There were several reasons, she said. Between 1935 and 1989, nearly 1,600 ha was converted into arable production. Mismanagement, installation of field drains, increasing use of fertilisers and pesticide, overgrazing, intensive farming practices, impacted soils, more built environment, the increase of urban areas, coastal squeeze, and wetter winters and hotter dryer summers all had their impact.

Of the 750 ha of land the RSPB manages in South Essex, about 400 ha is grazing marsh. Work with the PLA, which started about 18 months ago, has involved four projects at Bowers Marsh: installing a water pipe (to bring water into the marsh); ditch improvements (to improve water flow and muddy edges); replacing the broken and leaky tilting weir (to control water levels); and installing a predator exclusion fence stretching 3.4 km around the central 25 ha grazing marsh and 20 ha freshwater lagoon).

Ad hoc monitoring has shown results, with indigenous and overwintering birds showing significant increases.

Kate Fortnam, campaign manager, RYA Green Blue programme

The Green Blue is a joint environmental programme between the RYA and British Marine, aiming to inspire sustainable recreation boating across the UK, for cleaner, healthier inland and coastal waters, said Kate Fortnam.

She outlined the key environmental issues: climate change (energy use, energy source, engine efficiency); wildlife and habitat protection (boating around wildlife, anchoring with care, invasive species control); waste (reduce, reuse and recycle, plastic pollution, responsible disposal, water loss); and water pollution prevention (antifouling paint, blackwater, greywater and runoff, oil and fuel).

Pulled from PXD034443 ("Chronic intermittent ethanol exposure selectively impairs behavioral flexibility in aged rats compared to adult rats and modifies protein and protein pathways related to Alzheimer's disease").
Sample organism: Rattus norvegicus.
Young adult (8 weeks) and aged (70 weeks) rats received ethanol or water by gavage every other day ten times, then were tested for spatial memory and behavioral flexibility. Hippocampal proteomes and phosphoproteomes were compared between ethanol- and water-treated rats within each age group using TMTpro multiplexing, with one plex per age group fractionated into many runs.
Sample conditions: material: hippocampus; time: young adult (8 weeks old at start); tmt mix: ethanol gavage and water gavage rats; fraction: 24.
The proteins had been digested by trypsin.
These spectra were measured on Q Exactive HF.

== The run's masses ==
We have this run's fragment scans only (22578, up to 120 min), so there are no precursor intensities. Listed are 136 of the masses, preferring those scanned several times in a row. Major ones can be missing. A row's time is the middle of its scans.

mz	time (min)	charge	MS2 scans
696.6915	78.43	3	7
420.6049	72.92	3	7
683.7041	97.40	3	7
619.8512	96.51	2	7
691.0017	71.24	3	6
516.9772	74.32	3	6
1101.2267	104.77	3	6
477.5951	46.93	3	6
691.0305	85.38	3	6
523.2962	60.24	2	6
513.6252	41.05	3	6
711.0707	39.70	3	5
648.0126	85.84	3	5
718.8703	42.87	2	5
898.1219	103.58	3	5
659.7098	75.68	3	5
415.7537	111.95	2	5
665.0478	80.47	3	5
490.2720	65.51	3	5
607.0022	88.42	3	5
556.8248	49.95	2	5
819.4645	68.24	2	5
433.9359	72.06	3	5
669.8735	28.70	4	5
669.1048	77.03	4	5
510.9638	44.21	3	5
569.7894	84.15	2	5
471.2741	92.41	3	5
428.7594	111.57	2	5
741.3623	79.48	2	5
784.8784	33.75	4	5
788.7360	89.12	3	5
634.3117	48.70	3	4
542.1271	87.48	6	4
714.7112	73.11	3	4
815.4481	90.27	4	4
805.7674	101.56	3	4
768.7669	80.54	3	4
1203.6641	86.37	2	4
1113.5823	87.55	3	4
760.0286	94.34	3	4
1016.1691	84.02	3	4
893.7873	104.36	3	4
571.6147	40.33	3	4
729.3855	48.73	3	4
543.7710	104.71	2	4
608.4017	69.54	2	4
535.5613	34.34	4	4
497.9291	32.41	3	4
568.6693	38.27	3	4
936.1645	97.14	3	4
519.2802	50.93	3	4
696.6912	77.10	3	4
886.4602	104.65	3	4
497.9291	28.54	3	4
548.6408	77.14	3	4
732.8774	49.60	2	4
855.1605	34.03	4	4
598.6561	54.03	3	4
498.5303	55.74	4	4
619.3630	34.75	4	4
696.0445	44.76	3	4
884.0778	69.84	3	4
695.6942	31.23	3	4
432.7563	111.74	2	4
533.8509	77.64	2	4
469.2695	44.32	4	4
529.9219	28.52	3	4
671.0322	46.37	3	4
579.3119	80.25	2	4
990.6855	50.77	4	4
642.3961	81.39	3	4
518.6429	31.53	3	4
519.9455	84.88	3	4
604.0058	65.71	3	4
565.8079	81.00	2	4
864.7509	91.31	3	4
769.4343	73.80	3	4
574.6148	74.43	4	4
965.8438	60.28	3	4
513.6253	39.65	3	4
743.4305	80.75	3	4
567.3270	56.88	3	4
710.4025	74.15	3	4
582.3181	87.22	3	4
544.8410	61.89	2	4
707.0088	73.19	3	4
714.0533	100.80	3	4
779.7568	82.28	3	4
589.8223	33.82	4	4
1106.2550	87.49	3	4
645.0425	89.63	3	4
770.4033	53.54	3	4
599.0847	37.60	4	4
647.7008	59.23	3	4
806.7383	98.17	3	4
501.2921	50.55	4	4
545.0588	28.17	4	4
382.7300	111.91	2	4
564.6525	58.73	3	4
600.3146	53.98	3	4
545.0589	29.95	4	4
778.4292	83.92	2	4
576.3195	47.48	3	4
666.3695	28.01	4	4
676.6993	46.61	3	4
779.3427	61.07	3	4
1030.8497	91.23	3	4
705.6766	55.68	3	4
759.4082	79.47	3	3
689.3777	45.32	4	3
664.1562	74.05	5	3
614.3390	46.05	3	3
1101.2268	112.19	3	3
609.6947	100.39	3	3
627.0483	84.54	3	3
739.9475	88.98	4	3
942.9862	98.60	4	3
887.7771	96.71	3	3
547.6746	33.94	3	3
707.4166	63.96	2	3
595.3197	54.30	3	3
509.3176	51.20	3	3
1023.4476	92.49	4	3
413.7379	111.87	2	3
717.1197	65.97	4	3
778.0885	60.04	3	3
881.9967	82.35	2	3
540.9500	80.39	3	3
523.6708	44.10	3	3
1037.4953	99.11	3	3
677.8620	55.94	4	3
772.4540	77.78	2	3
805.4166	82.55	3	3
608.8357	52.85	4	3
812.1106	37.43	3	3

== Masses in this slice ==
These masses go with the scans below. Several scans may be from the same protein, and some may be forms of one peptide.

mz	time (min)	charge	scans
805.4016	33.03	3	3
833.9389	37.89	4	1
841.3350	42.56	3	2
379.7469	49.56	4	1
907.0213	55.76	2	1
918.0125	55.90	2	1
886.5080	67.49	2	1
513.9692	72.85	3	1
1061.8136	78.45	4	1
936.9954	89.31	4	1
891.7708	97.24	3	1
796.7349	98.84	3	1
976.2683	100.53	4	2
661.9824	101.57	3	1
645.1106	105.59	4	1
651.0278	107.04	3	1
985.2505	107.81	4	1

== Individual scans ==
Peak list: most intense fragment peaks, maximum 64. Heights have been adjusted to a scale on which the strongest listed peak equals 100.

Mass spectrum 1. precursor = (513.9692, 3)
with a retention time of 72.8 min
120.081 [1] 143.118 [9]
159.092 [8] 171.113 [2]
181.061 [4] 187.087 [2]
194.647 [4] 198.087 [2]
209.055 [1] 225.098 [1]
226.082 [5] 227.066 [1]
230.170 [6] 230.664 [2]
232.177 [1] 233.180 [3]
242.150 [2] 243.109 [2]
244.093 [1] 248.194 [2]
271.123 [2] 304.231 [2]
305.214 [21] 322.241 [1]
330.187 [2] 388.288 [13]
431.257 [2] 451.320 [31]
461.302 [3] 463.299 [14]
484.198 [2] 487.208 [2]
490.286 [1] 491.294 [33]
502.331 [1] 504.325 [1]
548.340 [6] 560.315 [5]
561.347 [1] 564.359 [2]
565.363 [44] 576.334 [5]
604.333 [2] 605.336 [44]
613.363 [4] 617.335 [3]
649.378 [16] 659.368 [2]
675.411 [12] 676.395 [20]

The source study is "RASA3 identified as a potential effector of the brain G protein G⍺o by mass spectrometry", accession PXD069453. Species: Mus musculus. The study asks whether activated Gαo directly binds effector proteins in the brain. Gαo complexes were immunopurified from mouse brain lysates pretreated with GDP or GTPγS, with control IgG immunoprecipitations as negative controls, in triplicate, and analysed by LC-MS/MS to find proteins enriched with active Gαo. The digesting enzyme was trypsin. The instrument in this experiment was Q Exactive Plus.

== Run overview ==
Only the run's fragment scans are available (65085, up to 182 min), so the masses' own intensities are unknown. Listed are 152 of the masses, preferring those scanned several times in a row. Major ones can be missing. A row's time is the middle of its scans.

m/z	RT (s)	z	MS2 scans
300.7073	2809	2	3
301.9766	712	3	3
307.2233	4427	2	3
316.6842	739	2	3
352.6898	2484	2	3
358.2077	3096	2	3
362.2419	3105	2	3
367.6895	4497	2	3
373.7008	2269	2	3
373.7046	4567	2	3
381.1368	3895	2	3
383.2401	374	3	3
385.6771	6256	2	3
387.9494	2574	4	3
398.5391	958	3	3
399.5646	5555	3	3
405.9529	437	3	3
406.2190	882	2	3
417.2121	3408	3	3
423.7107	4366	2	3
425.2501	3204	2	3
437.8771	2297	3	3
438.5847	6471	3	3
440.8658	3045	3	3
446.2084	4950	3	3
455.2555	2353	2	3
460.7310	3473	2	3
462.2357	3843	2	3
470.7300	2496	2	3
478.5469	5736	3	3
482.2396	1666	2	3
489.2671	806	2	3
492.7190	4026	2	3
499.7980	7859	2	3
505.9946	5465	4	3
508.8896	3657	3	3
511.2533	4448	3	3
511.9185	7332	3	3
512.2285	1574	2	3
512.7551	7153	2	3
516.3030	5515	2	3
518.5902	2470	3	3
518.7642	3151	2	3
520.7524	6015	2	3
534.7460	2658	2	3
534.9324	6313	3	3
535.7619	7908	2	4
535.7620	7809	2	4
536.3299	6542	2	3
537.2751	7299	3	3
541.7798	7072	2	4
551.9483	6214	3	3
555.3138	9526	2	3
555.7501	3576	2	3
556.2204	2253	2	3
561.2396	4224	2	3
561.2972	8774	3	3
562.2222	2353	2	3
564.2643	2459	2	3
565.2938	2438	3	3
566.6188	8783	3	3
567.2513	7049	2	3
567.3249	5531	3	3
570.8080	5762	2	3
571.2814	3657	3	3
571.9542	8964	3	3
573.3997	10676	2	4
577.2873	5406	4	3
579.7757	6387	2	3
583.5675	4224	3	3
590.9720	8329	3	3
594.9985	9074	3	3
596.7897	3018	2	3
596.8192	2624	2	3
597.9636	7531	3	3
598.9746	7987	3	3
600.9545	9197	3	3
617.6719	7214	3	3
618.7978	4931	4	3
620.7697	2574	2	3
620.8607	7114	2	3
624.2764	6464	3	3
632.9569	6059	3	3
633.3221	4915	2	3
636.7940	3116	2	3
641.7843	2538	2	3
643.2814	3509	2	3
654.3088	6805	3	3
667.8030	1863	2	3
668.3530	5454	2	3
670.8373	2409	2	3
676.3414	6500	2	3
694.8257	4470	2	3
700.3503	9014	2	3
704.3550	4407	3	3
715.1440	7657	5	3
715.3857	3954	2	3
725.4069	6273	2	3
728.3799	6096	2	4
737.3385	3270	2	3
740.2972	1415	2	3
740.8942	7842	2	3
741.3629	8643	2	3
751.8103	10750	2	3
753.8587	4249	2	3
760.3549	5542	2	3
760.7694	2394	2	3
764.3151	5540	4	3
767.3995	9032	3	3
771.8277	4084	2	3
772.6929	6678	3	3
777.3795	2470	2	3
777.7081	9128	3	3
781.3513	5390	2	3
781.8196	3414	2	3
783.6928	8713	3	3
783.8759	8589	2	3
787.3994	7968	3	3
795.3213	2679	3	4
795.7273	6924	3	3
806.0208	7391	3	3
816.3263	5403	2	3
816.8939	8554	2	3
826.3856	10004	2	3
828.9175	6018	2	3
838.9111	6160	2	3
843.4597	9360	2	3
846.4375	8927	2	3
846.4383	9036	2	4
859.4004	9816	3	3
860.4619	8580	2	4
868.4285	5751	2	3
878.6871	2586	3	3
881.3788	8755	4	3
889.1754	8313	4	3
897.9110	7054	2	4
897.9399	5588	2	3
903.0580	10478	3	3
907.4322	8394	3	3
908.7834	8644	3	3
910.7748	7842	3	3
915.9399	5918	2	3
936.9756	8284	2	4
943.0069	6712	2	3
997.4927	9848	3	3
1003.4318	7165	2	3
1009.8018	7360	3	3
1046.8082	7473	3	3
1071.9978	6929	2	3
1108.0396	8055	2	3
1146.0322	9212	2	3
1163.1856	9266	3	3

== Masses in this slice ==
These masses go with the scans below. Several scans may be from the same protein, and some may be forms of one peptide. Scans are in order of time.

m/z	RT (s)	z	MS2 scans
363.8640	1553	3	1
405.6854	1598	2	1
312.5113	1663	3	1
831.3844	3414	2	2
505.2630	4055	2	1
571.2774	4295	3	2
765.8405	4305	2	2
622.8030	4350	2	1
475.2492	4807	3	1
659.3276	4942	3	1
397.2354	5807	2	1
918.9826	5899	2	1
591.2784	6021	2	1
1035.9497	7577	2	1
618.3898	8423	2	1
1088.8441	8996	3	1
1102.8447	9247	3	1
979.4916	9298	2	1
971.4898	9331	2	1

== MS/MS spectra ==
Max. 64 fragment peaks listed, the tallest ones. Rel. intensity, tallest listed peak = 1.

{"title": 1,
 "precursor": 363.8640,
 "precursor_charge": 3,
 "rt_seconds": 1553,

An example campaign in which the Green Blue is involved is the four-year EU LIFE recreation ReMEDIES project (Reducing and Mitigating Erosion and Disturbance Impacts affEcting the Seabed, also called ‘Save our Seabed’), which is working to improve the condition of four marine habitats of European importance.

“This is particularly focusing on recreational activities – boating, but also bait digging and dog walking,” she said.

Within this project, the Green Blue is focusing on five SACs in the UK, including in the Thames Estuary, where seagrass and maerl beds are located. “The project is demonstrating habitat restoration and management techniques, The project is demonstrating habitat restoration and management techniques, including seagrass restoration.  Seagrass is being grown in laboratories to be replanted.